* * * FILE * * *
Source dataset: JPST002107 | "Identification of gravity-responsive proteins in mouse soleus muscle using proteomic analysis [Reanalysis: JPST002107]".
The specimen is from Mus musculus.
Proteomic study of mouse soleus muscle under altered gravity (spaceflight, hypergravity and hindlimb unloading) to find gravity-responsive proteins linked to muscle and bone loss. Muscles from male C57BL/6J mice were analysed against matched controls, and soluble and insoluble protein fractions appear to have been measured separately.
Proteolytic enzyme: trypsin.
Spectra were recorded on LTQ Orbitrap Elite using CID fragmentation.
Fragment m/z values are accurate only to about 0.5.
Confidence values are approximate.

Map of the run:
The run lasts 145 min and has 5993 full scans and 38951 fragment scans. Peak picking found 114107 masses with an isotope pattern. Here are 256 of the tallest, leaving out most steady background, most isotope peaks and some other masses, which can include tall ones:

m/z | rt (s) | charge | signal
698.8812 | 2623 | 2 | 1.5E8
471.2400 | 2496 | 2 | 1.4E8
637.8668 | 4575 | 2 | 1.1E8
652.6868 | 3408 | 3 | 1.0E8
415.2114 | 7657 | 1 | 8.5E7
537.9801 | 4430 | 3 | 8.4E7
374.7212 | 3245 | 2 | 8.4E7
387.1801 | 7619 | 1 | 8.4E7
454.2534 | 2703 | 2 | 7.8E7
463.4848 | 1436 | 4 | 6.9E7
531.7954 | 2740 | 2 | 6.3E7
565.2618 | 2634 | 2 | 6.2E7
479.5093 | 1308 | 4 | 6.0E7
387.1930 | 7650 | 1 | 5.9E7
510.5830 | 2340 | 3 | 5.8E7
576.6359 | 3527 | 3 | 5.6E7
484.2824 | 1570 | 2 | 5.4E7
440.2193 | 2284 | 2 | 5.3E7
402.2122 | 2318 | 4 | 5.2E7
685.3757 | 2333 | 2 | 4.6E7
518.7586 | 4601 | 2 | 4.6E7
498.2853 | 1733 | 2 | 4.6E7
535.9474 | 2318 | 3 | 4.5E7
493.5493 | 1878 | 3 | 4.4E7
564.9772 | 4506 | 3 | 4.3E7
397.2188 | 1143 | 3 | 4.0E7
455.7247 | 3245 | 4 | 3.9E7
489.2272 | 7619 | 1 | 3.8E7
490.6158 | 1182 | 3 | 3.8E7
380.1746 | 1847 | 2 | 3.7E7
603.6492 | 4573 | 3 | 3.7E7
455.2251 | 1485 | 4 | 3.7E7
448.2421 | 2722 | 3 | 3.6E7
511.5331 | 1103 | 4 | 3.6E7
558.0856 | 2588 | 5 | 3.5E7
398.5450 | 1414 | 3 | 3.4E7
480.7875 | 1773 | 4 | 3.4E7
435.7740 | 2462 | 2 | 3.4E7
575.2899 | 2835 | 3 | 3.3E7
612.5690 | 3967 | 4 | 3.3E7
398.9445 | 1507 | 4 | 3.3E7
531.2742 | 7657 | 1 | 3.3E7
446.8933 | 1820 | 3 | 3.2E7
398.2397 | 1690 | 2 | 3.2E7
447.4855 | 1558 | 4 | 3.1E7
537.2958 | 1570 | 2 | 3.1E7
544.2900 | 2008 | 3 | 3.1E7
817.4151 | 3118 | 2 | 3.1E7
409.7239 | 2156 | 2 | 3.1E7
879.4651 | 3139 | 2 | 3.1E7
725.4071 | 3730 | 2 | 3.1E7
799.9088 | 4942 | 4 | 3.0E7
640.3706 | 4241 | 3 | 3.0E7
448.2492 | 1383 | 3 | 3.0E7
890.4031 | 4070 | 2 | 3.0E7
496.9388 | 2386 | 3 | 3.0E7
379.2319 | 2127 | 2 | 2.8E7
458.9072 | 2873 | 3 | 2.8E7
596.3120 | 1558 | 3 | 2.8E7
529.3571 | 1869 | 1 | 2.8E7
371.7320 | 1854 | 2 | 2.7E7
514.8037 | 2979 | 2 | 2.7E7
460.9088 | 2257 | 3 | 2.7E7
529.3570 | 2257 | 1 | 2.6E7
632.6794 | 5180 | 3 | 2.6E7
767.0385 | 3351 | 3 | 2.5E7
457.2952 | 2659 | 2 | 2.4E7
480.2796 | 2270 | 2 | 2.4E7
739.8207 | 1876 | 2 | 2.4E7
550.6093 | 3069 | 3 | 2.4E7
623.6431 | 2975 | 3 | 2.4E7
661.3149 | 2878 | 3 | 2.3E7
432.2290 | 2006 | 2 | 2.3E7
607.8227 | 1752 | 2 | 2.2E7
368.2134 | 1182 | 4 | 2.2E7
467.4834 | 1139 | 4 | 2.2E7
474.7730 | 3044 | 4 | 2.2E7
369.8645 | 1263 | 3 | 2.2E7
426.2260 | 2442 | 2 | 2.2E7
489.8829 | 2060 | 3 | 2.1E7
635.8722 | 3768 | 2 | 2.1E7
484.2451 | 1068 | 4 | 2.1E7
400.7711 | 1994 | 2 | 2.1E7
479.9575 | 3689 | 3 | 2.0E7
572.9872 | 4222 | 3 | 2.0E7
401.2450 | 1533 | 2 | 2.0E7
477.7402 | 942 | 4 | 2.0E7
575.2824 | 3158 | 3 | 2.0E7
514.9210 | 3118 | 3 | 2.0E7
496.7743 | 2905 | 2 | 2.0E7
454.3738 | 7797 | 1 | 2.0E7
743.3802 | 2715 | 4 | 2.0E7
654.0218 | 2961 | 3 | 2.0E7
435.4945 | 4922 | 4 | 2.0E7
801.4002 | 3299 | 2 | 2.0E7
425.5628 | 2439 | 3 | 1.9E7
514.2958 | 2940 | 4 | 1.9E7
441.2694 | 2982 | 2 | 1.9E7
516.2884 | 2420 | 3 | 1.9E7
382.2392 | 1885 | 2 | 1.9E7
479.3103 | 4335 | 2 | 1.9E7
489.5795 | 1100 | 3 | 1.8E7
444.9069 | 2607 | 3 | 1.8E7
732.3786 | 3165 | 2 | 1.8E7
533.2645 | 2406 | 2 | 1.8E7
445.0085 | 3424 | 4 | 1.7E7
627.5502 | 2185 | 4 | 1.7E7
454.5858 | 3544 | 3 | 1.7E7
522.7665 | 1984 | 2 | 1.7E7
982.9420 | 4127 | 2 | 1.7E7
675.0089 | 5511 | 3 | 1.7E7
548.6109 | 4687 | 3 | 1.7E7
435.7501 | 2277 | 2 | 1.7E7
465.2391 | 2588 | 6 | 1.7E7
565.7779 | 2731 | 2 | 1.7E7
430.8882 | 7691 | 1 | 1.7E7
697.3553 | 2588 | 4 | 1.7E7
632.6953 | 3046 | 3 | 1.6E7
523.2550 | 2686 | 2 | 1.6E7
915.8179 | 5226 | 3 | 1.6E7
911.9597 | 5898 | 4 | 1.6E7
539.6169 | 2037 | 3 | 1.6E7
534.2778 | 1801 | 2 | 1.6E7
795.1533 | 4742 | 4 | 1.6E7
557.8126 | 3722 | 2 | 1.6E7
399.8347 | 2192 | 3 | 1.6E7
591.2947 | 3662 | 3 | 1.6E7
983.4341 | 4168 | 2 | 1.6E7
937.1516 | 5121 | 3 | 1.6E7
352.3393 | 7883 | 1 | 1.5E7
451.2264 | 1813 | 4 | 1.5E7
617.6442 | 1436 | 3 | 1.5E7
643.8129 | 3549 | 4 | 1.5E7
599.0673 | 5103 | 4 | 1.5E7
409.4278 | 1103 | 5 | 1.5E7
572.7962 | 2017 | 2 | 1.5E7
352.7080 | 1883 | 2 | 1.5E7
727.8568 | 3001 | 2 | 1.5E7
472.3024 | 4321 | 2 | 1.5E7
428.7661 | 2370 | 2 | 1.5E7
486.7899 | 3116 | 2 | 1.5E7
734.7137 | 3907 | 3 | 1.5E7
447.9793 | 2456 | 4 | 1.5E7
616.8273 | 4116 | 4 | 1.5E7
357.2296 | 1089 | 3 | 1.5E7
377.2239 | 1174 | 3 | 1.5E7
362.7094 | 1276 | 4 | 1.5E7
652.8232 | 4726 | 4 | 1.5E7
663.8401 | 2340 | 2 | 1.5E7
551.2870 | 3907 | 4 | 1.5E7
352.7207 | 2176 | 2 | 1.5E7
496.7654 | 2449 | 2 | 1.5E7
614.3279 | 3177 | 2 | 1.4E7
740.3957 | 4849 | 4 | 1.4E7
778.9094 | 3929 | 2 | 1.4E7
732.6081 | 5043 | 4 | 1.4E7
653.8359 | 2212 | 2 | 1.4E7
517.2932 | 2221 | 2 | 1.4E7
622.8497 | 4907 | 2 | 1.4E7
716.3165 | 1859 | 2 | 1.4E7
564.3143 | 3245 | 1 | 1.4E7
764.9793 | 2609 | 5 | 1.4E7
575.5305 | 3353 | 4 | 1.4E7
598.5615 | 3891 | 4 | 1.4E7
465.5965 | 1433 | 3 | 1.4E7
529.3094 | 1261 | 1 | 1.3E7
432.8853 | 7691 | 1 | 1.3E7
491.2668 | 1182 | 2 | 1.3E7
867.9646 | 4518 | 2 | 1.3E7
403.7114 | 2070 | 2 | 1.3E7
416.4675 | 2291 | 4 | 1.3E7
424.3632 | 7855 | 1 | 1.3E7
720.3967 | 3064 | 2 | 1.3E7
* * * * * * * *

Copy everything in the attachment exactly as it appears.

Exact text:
Source dataset: JPST002107 | "Identification of gravity-responsive proteins in mouse soleus muscle using proteomic analysis [Reanalysis: JPST002107]".
The specimen is from Mus musculus.
Proteomic study of mouse soleus muscle under altered gravity (spaceflight, hypergravity and hindlimb unloading) to find gravity-responsive proteins linked to muscle and bone loss. Muscles from male C57BL/6J mice were analysed against matched controls, and soluble and insoluble protein fractions appear to have been measured separately.
Proteolytic enzyme: trypsin.
Spectra were recorded on LTQ Orbitrap Elite using CID fragmentation.
Fragment m/z values are accurate only to about 0.5.
Confidence values are approximate.

Map of the run:
The run lasts 145 min and has 5993 full scans and 38951 fragment scans. Peak picking found 114107 masses with an isotope pattern. Here are 256 of the tallest, leaving out most steady background, most isotope peaks and some other masses, which can include tall ones:

m/z | rt (s) | charge | signal
698.8812 | 2623 | 2 | 1.5E8
471.2400 | 2496 | 2 | 1.4E8
637.8668 | 4575 | 2 | 1.1E8
652.6868 | 3408 | 3 | 1.0E8
415.2114 | 7657 | 1 | 8.5E7
537.9801 | 4430 | 3 | 8.4E7
374.7212 | 3245 | 2 | 8.4E7
387.1801 | 7619 | 1 | 8.4E7
454.2534 | 2703 | 2 | 7.8E7
463.4848 | 1436 | 4 | 6.9E7
531.7954 | 2740 | 2 | 6.3E7
565.2618 | 2634 | 2 | 6.2E7
479.5093 | 1308 | 4 | 6.0E7
387.1930 | 7650 | 1 | 5.9E7
510.5830 | 2340 | 3 | 5.8E7
576.6359 | 3527 | 3 | 5.6E7
484.2824 | 1570 | 2 | 5.4E7
440.2193 | 2284 | 2 | 5.3E7
402.2122 | 2318 | 4 | 5.2E7
685.3757 | 2333 | 2 | 4.6E7
518.7586 | 4601 | 2 | 4.6E7
498.2853 | 1733 | 2 | 4.6E7
535.9474 | 2318 | 3 | 4.5E7
493.5493 | 1878 | 3 | 4.4E7
564.9772 | 4506 | 3 | 4.3E7
397.2188 | 1143 | 3 | 4.0E7
455.7247 | 3245 | 4 | 3.9E7
489.2272 | 7619 | 1 | 3.8E7
490.6158 | 1182 | 3 | 3.8E7
380.1746 | 1847 | 2 | 3.7E7
603.6492 | 4573 | 3 | 3.7E7
455.2251 | 1485 | 4 | 3.7E7
448.2421 | 2722 | 3 | 3.6E7
511.5331 | 1103 | 4 | 3.6E7
558.0856 | 2588 | 5 | 3.5E7
398.5450 | 1414 | 3 | 3.4E7
480.7875 | 1773 | 4 | 3.4E7
435.7740 | 2462 | 2 | 3.4E7
575.2899 | 2835 | 3 | 3.3E7
612.5690 | 3967 | 4 | 3.3E7
398.9445 | 1507 | 4 | 3.3E7
531.2742 | 7657 | 1 | 3.3E7
446.8933 | 1820 | 3 | 3.2E7
398.2397 | 1690 | 2 | 3.2E7
447.4855 | 1558 | 4 | 3.1E7
537.2958 | 1570 | 2 | 3.1E7
544.2900 | 2008 | 3 | 3.1E7
817.4151 | 3118 | 2 | 3.1E7
409.7239 | 2156 | 2 | 3.1E7
879.4651 | 3139 | 2 | 3.1E7
725.4071 | 3730 | 2 | 3.1E7
799.9088 | 4942 | 4 | 3.0E7
640.3706 | 4241 | 3 | 3.0E7
448.2492 | 1383 | 3 | 3.0E7
890.4031 | 4070 | 2 | 3.0E7
496.9388 | 2386 | 3 | 3.0E7
379.2319 | 2127 | 2 | 2.8E7
458.9072 | 2873 | 3 | 2.8E7
596.3120 | 1558 | 3 | 2.8E7
529.3571 | 1869 | 1 | 2.8E7
371.7320 | 1854 | 2 | 2.7E7
514.8037 | 2979 | 2 | 2.7E7
460.9088 | 2257 | 3 | 2.7E7
529.3570 | 2257 | 1 | 2.6E7
632.6794 | 5180 | 3 | 2.6E7
767.0385 | 3351 | 3 | 2.5E7
457.2952 | 2659 | 2 | 2.4E7
480.2796 | 2270 | 2 | 2.4E7
739.8207 | 1876 | 2 | 2.4E7
550.6093 | 3069 | 3 | 2.4E7
623.6431 | 2975 | 3 | 2.4E7
661.3149 | 2878 | 3 | 2.3E7
432.2290 | 2006 | 2 | 2.3E7
607.8227 | 1752 | 2 | 2.2E7
368.2134 | 1182 | 4 | 2.2E7
467.4834 | 1139 | 4 | 2.2E7
474.7730 | 3044 | 4 | 2.2E7
369.8645 | 1263 | 3 | 2.2E7
426.2260 | 2442 | 2 | 2.2E7
489.8829 | 2060 | 3 | 2.1E7
635.8722 | 3768 | 2 | 2.1E7
484.2451 | 1068 | 4 | 2.1E7
400.7711 | 1994 | 2 | 2.1E7
479.9575 | 3689 | 3 | 2.0E7
572.9872 | 4222 | 3 | 2.0E7
401.2450 | 1533 | 2 | 2.0E7
477.7402 | 942 | 4 | 2.0E7
575.2824 | 3158 | 3 | 2.0E7
514.9210 | 3118 | 3 | 2.0E7
496.7743 | 2905 | 2 | 2.0E7
454.3738 | 7797 | 1 | 2.0E7
743.3802 | 2715 | 4 | 2.0E7
654.0218 | 2961 | 3 | 2.0E7
435.4945 | 4922 | 4 | 2.0E7
801.4002 | 3299 | 2 | 2.0E7
425.5628 | 2439 | 3 | 1.9E7
514.2958 | 2940 | 4 | 1.9E7
441.2694 | 2982 | 2 | 1.9E7
516.2884 | 2420 | 3 | 1.9E7
382.2392 | 1885 | 2 | 1.9E7
479.3103 | 4335 | 2 | 1.9E7
489.5795 | 1100 | 3 | 1.8E7
444.9069 | 2607 | 3 | 1.8E7
732.3786 | 3165 | 2 | 1.8E7
533.2645 | 2406 | 2 | 1.8E7
445.0085 | 3424 | 4 | 1.7E7
627.5502 | 2185 | 4 | 1.7E7
454.5858 | 3544 | 3 | 1.7E7
522.7665 | 1984 | 2 | 1.7E7
982.9420 | 4127 | 2 | 1.7E7
675.0089 | 5511 | 3 | 1.7E7
548.6109 | 4687 | 3 | 1.7E7
435.7501 | 2277 | 2 | 1.7E7
465.2391 | 2588 | 6 | 1.7E7
565.7779 | 2731 | 2 | 1.7E7
430.8882 | 7691 | 1 | 1.7E7
697.3553 | 2588 | 4 | 1.7E7
632.6953 | 3046 | 3 | 1.6E7
523.2550 | 2686 | 2 | 1.6E7
915.8179 | 5226 | 3 | 1.6E7
911.9597 | 5898 | 4 | 1.6E7
539.6169 | 2037 | 3 | 1.6E7
534.2778 | 1801 | 2 | 1.6E7
795.1533 | 4742 | 4 | 1.6E7
557.8126 | 3722 | 2 | 1.6E7
399.8347 | 2192 | 3 | 1.6E7
591.2947 | 3662 | 3 | 1.6E7
983.4341 | 4168 | 2 | 1.6E7
937.1516 | 5121 | 3 | 1.6E7
352.3393 | 7883 | 1 | 1.5E7
451.2264 | 1813 | 4 | 1.5E7
617.6442 | 1436 | 3 | 1.5E7
643.8129 | 3549 | 4 | 1.5E7
599.0673 | 5103 | 4 | 1.5E7
409.4278 | 1103 | 5 | 1.5E7
572.7962 | 2017 | 2 | 1.5E7
352.7080 | 1883 | 2 | 1.5E7
727.8568 | 3001 | 2 | 1.5E7
472.3024 | 4321 | 2 | 1.5E7
428.7661 | 2370 | 2 | 1.5E7
486.7899 | 3116 | 2 | 1.5E7
734.7137 | 3907 | 3 | 1.5E7
447.9793 | 2456 | 4 | 1.5E7
616.8273 | 4116 | 4 | 1.5E7
357.2296 | 1089 | 3 | 1.5E7
377.2239 | 1174 | 3 | 1.5E7
362.7094 | 1276 | 4 | 1.5E7
652.8232 | 4726 | 4 | 1.5E7
663.8401 | 2340 | 2 | 1.5E7
551.2870 | 3907 | 4 | 1.5E7
352.7207 | 2176 | 2 | 1.5E7
496.7654 | 2449 | 2 | 1.5E7
614.3279 | 3177 | 2 | 1.4E7
740.3957 | 4849 | 4 | 1.4E7
778.9094 | 3929 | 2 | 1.4E7
732.6081 | 5043 | 4 | 1.4E7
653.8359 | 2212 | 2 | 1.4E7
517.2932 | 2221 | 2 | 1.4E7
622.8497 | 4907 | 2 | 1.4E7
716.3165 | 1859 | 2 | 1.4E7
564.3143 | 3245 | 1 | 1.4E7
764.9793 | 2609 | 5 | 1.4E7
575.5305 | 3353 | 4 | 1.4E7
598.5615 | 3891 | 4 | 1.4E7
465.5965 | 1433 | 3 | 1.4E7
529.3094 | 1261 | 1 | 1.3E7
432.8853 | 7691 | 1 | 1.3E7
491.2668 | 1182 | 2 | 1.3E7
867.9646 | 4518 | 2 | 1.3E7
403.7114 | 2070 | 2 | 1.3E7
416.4675 | 2291 | 4 | 1.3E7
424.3632 | 7855 | 1 | 1.3E7
720.3967 | 3064 | 2 | 1.3E7